Wednesday, May 28, 2014

The CRISPR/Cas9 genome editor and its therapeutic potential

In the first few weeks of the quarter we had a lengthy discussion on the origins of cancer cells. Loss of function mutations in tumor suppressor genes and gain of function mutations in oncogenes lead to the deregulation of the cell cycle and eventually uncontrolled cell proliferation. Gene therapy has been considered as an option to rehabilitate these genes back to a functional state. Unfortunately, the methods researched in the last three decades since the principle discovery of gene therapy, such as retroviral vectors, have been incredibly inefficient and have a low ceiling due to inherent low indel (nucleotide insertions or deletions) specificity. Within the last fifteen years though, three restriction enzymes (used to cut DNA at relatively specific sites) have been heavily researched in hopes of finding a mechanism to make the ultramodern form of gene therapy a reality.

The first of three enzymes discovered, the Zinc-finger nuclease (ZFN) has been reengineered and researched so heavily in the last decade that a couple of months ago a paper was published in the NEJM  (Kay et al. 2014) outlining how ZFNs were used to introduce a 32bp deletion in the CCR5 gene of an HIV patient as a way of introducing HIV-resistance in the patient’s T-cells. TALENs, the second endonuclease, has proven to be a much easier enzyme to work with and appears to have a higher ceiling than ZFNs due to enhanced sequence specificity, but has not reached the level that ZFNs have in being used as a gene therapeutic. The newest, and by far the most exciting, of the three enzymes is known as the CRISPR/Cas9 endonuclease system. This endonuclease, discovered in the bacteria responsible for the fermentation of dairy, Streptococcus thermophilus, is used as a method of protecting the bacteria from viral infection by explicitly targeting viral DNA in the bacterial cytosol and introducing double strand breaks in the viral genome, thereby halting viral reproduction. This enzyme has two notable domains to focus on, a domain that cuts DNA, and a single guide RNA (sgRNA) domain that guides the CRISPR/Cas9 enzyme to the matching viral sequences. This guiding RNA in the CRISPR/Cas9 is what makes it such an exciting discovery that will inevitably affect all fields of biology. When engineering the CRISPR/Cas9 endonuclease to cut a specific sequence, all that needs to be altered is the short (20bp) RNA sequence in the protein, much easier than altering the protein structure of both ZFNs and TALENs. This versatility of CRISPR/Cas9 allows libraries of the enzyme to be engineered cheaply and opens up the future of gene therapy to masses. One of the head researchers involved in discovering the system has publicly praised her enzyme by stating that the CRISPR/Cas9-system “could potentially be as powerful as the Polymerase Chain Reaction (PCR).”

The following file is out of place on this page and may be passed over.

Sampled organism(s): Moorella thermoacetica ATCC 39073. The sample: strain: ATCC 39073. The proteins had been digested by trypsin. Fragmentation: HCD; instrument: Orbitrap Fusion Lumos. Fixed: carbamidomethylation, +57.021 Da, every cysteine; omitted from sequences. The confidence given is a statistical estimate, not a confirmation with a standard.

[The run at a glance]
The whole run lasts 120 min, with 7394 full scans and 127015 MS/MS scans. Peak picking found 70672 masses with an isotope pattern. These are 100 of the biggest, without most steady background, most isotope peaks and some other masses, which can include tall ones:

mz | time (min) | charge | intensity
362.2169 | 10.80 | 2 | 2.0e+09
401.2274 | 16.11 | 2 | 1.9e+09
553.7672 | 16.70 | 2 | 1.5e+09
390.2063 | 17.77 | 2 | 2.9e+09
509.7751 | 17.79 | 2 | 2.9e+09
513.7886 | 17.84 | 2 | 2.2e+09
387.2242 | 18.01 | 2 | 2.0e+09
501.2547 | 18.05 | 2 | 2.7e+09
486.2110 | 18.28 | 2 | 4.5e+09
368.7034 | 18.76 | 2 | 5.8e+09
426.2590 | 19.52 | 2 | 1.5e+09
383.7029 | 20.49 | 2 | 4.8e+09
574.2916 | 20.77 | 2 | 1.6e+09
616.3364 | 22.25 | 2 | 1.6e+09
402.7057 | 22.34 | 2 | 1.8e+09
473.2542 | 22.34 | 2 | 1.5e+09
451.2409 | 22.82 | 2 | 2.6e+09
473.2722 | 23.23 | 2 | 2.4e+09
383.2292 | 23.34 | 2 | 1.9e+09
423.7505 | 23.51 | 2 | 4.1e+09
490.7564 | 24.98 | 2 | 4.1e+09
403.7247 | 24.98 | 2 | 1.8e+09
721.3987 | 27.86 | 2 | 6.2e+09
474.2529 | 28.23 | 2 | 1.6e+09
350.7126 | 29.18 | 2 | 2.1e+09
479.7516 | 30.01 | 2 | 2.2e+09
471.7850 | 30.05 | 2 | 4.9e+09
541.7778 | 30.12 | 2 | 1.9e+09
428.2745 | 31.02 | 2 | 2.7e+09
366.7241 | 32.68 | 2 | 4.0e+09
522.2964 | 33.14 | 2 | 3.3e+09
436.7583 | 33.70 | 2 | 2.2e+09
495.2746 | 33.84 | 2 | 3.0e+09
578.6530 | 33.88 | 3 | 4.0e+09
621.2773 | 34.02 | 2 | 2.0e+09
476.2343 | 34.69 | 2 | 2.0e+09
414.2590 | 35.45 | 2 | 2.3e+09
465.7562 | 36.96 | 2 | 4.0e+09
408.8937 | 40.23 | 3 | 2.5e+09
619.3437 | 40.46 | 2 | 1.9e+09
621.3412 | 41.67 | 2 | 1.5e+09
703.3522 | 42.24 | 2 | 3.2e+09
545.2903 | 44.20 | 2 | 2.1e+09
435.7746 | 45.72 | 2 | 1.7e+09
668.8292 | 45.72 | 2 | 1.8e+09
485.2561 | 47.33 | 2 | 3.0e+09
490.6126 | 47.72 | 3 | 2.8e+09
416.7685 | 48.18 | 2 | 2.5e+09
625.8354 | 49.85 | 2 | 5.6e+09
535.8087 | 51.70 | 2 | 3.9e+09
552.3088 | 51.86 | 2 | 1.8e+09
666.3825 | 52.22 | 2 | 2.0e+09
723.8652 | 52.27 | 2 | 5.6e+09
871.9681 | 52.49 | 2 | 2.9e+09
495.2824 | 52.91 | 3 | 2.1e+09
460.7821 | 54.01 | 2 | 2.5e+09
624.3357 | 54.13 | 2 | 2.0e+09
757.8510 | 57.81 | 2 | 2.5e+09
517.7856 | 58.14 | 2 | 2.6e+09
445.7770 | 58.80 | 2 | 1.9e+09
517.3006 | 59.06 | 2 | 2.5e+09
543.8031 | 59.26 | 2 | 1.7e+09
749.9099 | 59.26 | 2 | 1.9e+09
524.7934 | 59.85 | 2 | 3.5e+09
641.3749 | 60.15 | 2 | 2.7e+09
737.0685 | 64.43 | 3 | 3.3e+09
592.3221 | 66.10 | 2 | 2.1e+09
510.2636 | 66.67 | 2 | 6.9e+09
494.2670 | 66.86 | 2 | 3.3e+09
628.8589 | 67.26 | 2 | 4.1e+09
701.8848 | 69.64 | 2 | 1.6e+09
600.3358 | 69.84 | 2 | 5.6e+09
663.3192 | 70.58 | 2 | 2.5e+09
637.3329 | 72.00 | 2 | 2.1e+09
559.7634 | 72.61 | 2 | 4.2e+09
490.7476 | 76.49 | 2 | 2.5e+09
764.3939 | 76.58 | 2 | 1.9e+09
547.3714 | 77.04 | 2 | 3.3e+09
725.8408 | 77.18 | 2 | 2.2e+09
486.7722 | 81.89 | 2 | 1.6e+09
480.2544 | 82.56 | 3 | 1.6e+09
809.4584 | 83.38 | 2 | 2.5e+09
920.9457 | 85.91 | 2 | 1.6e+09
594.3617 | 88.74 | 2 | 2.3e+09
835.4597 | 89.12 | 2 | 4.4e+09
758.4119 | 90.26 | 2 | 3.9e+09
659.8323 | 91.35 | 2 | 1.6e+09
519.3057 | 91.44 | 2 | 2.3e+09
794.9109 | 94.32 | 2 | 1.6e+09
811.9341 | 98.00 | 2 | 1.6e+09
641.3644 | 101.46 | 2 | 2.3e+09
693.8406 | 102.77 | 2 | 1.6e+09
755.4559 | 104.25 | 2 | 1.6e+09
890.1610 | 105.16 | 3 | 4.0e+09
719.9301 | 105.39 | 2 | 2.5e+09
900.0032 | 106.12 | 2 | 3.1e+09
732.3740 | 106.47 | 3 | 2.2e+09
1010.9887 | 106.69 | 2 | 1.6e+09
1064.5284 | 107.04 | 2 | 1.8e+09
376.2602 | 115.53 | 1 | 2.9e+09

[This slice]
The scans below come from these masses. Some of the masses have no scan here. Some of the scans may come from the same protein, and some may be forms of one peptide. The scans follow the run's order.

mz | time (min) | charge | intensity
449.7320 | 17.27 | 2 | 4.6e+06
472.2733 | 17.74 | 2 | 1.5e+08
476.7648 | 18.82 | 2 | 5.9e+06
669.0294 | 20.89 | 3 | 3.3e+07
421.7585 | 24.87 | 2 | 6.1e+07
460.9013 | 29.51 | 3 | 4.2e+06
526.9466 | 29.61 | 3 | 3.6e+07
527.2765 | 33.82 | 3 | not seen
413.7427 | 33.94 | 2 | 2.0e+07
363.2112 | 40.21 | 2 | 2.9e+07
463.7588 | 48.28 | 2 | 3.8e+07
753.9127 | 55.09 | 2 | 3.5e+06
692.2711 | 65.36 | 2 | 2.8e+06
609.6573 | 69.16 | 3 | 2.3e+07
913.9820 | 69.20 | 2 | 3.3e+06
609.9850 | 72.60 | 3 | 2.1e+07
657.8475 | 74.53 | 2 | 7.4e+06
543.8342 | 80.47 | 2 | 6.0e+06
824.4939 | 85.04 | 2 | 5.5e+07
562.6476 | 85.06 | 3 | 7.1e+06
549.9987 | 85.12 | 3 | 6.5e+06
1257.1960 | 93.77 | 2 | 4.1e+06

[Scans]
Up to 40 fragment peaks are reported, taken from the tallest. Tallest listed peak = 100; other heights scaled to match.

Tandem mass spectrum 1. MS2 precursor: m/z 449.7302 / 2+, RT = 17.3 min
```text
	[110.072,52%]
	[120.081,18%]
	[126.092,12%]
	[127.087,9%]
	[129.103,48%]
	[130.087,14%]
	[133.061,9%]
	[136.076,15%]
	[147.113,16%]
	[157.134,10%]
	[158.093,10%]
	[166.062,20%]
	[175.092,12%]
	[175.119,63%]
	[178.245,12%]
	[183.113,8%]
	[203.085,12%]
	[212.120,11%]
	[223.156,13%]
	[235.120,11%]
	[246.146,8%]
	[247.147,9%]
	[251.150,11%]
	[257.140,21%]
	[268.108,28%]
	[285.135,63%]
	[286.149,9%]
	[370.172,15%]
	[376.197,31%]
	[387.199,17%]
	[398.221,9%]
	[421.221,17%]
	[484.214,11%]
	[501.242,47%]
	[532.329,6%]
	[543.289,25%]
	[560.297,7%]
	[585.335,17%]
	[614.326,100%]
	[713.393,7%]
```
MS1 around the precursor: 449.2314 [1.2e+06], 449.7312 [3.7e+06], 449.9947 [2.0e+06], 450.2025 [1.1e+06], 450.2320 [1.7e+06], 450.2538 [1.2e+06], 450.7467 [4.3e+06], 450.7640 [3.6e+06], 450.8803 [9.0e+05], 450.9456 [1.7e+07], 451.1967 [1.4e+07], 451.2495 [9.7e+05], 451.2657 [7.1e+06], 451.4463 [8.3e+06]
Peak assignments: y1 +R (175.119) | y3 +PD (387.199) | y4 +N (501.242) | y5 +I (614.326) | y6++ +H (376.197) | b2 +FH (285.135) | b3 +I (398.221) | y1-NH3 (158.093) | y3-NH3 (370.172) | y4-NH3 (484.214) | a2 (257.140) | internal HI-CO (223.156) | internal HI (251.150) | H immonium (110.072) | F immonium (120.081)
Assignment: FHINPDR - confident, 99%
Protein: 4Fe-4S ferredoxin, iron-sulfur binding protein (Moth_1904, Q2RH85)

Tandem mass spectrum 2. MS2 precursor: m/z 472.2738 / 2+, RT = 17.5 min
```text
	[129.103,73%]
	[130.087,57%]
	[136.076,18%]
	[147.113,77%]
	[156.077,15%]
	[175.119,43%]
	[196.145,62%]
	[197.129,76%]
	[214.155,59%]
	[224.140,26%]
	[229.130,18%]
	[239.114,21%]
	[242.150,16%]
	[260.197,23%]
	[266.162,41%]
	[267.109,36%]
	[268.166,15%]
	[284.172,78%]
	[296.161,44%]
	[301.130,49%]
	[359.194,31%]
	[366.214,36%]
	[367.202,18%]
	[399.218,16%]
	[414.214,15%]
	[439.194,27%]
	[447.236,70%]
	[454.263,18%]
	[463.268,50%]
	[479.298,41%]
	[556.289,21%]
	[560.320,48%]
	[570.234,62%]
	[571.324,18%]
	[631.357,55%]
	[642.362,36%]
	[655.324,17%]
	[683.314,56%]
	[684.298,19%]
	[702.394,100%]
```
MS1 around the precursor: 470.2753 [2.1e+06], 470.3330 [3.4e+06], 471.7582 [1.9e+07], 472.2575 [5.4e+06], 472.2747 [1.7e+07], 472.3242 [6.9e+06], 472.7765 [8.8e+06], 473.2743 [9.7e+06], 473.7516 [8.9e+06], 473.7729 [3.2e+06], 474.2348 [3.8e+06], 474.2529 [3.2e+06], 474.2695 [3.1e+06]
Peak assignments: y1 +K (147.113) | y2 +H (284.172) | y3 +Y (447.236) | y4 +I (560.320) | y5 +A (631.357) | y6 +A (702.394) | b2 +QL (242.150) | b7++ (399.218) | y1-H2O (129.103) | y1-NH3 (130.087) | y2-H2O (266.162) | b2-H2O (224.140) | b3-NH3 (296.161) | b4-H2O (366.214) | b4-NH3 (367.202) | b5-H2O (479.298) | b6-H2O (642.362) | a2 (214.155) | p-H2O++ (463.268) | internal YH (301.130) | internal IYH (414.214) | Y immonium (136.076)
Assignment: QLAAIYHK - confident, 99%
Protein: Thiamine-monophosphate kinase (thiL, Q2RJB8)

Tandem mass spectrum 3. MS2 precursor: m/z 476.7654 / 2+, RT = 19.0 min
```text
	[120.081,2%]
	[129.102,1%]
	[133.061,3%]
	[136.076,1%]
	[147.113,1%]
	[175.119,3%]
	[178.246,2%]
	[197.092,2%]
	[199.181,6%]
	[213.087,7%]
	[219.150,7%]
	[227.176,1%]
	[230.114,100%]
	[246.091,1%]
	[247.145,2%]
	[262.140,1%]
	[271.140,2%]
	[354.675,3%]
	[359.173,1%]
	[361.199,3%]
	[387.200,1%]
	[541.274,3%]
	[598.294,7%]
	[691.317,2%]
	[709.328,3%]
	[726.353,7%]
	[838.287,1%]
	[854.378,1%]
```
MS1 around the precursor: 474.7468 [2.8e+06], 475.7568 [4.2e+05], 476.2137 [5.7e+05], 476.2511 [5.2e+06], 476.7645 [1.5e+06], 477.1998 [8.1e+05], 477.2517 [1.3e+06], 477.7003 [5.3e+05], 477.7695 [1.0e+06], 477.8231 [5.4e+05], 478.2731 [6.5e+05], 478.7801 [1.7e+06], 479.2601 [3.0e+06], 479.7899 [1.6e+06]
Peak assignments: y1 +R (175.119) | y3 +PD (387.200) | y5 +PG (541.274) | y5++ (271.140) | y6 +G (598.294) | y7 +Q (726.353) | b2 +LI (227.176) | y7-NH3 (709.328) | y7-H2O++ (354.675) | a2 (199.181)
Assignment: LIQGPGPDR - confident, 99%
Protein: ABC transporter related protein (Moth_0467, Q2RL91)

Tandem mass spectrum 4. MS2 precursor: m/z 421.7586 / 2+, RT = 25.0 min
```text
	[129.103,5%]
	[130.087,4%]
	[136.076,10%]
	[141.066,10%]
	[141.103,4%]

Without going into detail, the combined CRISPR/Cas9-system was discovered in 2007 and in the last seven years, the “CRISPR Craze” (Figure 1) has lead to scientists flocking to study this system. With only seven years since its discovery, CRISPR/Cas9 is far from being used in human therapy. Current research is focused on removing some of the limitations of the enzyme and proving that the enzyme has functionality in eukaryotic cells. 
Figure 1. CRISPR Craze. Dramatic increase in CRISPR
related research since 2007, with an estimated 314 publications in
2014 (Source: Web of Science, March 17, 2014).